Pre and Post Pump Fuel Filter Considerations:

Most mechanics know that almost every fuel system has two fuel filters. These two filters serve two very different purposes and therefore have very different attributes. While everyone thinks about "Post – Pump" filters, many do not consider the "Pre – Pump" filters. Often called "Straining Filters", these coarse filters are responsible for preventing debris in the fuel from being able to lock-up or damage the fuel pump. 

The filters are typically very coarse in nature, particularly in high flow applications. This filter is coarse, not just to reduce pressure drop, but to ensure that fine debris will not begin to block flow over time. Fuelab uses a 100 micron rating for its straining filters (including the in-tank filter Model 83801). Fuelab also recommends the filter rating be between 75 and 150 microns for the "Pre – Pump" filter, when using their fuel pumps. While it may be tempting to use a finer (lower micron rating) filter upstream from the fuel pump, it can lead to pump failure. Not only are finer filters more restrictive, but they can increase in pressure drop over time. If the pressure drop across this filter becomes enough, the fuel pump can cavitate (boiling or vaporizing of the fuel). The same amount of pressure drop after the pump, however would not cause this failure. The "Post – Pump" filter is typically the filter that is replaced on vehicles as part of normal maintenance, while straining filters are typically installed inside the fuel tank itself (and not a part of normal maintenance).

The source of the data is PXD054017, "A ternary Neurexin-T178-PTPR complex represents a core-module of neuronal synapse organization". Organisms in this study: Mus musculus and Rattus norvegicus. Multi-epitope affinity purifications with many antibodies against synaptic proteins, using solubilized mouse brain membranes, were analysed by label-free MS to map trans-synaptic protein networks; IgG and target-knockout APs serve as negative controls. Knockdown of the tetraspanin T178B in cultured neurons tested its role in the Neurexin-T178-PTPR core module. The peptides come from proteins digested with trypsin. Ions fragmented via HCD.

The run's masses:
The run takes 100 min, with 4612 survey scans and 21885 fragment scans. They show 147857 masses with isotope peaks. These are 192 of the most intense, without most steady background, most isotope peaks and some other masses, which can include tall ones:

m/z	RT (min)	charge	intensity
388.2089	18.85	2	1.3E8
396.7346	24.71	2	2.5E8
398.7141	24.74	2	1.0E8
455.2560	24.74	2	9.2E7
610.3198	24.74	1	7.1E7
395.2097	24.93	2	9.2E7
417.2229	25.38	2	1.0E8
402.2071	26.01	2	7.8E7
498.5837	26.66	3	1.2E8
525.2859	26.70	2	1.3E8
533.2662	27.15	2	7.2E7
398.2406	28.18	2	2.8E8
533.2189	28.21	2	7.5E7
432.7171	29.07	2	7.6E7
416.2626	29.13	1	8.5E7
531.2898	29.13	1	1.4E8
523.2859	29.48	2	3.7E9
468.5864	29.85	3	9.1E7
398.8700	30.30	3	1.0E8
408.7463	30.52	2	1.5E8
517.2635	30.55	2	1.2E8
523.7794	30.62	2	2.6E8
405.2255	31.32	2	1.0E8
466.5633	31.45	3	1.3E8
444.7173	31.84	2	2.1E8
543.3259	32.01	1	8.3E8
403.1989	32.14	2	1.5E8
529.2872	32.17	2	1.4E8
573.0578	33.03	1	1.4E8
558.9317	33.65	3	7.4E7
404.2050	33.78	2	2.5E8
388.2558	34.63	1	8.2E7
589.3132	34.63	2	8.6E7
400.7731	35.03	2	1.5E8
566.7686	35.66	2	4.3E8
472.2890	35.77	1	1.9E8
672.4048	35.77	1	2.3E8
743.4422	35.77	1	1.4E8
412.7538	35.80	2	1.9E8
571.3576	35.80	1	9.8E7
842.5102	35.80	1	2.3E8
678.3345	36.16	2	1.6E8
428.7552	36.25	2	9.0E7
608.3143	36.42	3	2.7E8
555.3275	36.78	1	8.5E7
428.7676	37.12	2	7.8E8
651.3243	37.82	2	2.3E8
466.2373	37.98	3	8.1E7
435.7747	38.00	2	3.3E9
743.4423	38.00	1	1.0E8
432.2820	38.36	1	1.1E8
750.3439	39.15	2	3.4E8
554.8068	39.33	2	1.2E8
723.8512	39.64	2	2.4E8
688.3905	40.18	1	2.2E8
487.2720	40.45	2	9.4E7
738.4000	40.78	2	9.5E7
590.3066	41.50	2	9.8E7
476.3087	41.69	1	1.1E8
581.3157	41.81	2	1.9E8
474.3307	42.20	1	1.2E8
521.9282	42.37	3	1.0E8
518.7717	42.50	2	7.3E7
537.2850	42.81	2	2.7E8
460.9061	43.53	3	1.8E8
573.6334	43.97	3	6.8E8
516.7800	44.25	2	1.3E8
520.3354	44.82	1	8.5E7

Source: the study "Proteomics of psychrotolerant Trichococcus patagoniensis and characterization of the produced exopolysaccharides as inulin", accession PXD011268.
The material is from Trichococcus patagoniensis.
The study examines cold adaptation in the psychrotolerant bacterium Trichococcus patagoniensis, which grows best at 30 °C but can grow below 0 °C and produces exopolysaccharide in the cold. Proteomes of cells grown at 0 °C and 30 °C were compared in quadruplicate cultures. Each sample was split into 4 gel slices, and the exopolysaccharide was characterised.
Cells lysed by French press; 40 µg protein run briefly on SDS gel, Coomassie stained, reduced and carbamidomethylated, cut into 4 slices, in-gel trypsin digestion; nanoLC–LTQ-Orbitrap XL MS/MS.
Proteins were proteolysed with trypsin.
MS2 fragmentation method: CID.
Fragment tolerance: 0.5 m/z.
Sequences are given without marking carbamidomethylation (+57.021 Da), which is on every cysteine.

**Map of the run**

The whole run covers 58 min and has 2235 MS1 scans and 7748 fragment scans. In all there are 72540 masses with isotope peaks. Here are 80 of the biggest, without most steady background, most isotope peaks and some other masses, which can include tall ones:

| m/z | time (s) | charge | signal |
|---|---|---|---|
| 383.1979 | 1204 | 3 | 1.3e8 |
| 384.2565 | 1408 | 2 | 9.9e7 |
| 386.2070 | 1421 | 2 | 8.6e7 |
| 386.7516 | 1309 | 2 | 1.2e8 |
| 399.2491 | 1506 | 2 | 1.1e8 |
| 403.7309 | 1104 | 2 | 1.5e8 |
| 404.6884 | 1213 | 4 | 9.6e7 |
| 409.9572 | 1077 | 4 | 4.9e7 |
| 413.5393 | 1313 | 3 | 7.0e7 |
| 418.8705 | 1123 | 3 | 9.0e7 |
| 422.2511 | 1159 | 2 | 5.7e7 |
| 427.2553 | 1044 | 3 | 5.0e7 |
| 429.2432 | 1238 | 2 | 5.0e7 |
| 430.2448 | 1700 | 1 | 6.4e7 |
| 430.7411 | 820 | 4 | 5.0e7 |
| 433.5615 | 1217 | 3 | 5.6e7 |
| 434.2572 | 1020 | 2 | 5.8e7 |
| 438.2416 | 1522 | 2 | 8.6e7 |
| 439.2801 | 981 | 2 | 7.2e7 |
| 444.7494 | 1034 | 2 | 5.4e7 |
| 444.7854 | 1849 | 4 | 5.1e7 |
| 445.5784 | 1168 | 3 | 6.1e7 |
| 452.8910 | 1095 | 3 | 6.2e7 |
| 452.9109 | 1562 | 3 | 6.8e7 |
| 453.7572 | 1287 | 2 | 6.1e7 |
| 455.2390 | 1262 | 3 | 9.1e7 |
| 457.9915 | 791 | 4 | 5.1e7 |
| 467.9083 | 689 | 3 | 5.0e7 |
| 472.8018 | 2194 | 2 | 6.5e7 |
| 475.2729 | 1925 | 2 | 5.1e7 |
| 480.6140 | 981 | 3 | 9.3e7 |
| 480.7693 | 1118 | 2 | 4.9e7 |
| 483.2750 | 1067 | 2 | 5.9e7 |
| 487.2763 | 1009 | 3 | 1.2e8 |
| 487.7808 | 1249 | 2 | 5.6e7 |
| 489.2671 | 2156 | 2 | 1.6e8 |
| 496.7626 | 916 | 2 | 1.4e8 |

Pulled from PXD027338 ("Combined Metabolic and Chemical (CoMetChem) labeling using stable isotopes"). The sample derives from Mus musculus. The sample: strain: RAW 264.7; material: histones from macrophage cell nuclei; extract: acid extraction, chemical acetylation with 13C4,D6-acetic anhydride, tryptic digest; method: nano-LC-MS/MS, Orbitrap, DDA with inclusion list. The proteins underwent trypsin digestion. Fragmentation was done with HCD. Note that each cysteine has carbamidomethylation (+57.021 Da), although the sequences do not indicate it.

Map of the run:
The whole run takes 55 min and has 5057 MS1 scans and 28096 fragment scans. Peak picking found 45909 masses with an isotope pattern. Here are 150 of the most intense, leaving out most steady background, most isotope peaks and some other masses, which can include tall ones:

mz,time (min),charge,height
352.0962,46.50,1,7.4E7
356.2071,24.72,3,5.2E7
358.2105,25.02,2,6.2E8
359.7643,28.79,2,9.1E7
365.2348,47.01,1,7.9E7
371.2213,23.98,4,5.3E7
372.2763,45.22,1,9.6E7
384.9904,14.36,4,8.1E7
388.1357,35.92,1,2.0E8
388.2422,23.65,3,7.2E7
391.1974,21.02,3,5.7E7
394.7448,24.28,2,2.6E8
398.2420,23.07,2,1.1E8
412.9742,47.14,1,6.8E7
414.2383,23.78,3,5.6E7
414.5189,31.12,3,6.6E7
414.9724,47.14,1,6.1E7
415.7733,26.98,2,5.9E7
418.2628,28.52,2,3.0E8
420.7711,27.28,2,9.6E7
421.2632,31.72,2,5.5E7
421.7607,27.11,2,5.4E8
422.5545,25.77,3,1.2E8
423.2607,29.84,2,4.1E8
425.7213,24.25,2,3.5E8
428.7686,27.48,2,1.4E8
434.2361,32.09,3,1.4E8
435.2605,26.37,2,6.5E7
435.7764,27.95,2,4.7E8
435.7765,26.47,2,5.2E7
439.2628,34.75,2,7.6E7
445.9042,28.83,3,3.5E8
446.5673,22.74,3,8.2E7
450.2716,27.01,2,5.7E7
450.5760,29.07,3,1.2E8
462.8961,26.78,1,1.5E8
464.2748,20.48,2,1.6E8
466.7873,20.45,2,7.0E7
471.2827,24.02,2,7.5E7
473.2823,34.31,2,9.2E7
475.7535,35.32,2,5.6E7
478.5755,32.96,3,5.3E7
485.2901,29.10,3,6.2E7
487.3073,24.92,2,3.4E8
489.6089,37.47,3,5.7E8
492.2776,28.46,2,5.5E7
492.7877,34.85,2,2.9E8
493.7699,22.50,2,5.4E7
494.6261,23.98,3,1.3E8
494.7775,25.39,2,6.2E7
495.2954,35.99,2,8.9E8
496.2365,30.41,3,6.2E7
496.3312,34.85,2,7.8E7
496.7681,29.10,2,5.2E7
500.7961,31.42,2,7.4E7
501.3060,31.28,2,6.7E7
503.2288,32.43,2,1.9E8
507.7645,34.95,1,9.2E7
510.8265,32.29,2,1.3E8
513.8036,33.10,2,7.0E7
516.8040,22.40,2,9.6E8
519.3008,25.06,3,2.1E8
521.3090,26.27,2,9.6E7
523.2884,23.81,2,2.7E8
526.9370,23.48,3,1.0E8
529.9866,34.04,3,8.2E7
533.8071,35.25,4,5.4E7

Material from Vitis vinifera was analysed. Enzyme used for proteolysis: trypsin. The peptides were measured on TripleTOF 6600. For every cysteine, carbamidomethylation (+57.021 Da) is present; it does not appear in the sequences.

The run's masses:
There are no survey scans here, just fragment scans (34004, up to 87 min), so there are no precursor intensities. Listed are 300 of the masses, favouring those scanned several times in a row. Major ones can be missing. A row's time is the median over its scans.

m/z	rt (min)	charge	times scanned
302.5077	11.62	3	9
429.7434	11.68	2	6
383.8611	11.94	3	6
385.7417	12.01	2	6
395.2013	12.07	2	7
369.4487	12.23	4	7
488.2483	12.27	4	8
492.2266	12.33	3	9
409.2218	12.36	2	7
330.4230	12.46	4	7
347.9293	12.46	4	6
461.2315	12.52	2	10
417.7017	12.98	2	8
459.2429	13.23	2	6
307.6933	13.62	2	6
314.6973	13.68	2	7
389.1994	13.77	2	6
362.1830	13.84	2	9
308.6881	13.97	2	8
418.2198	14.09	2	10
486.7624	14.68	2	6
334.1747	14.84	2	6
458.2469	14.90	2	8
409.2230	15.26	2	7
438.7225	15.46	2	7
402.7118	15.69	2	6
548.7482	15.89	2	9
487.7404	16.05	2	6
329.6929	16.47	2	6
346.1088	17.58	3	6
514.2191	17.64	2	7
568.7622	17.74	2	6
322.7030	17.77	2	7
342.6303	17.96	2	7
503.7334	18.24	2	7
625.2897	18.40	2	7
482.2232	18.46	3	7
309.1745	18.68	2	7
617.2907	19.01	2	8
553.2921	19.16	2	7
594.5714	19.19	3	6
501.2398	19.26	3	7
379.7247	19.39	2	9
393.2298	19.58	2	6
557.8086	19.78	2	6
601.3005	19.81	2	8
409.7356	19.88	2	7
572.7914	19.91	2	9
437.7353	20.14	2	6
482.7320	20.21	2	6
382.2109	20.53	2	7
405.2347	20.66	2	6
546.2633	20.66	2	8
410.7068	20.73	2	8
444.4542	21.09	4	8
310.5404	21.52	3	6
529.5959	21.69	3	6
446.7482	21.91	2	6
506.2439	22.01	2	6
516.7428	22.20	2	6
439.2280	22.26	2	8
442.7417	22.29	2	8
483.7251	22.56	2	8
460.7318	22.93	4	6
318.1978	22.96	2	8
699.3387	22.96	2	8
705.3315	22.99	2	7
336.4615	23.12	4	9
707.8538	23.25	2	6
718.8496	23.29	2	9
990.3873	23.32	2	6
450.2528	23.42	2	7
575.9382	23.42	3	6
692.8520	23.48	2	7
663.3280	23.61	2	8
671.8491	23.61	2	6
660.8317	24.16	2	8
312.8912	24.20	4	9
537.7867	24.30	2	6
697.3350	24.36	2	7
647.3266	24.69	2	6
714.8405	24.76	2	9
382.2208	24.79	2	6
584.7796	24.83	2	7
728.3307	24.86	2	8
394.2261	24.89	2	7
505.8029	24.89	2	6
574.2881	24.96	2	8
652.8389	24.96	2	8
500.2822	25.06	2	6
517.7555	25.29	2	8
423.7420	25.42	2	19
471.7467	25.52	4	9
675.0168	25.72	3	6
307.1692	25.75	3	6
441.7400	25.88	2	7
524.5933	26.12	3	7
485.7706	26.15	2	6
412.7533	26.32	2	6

Considerations for this filter include:

  • Fuel Type. Filter material or media can have compatibility issues. Use of fuels like E-85 can causes problems with normal "paper" filters. Be sure that the filter you use is compatible with the fuel you intend to use.
  • Filtration. The micron rating relates to the size of the particle that is blocked (or stopped, depending on the type of rating). The finer (smaller the value) the filter is, the smaller the particles of debris that get filtered.
  • Capacity. Filters can have two ratings with respect to capacity. Sometimes they are given a general flow rating, or simply demonstrate the total filter surface area. It may be obvious, but worth noting: In general the larger the filter is, the larger the capacity. Having larger filters can help reduce maintenance frequency as well as improve flow capacity.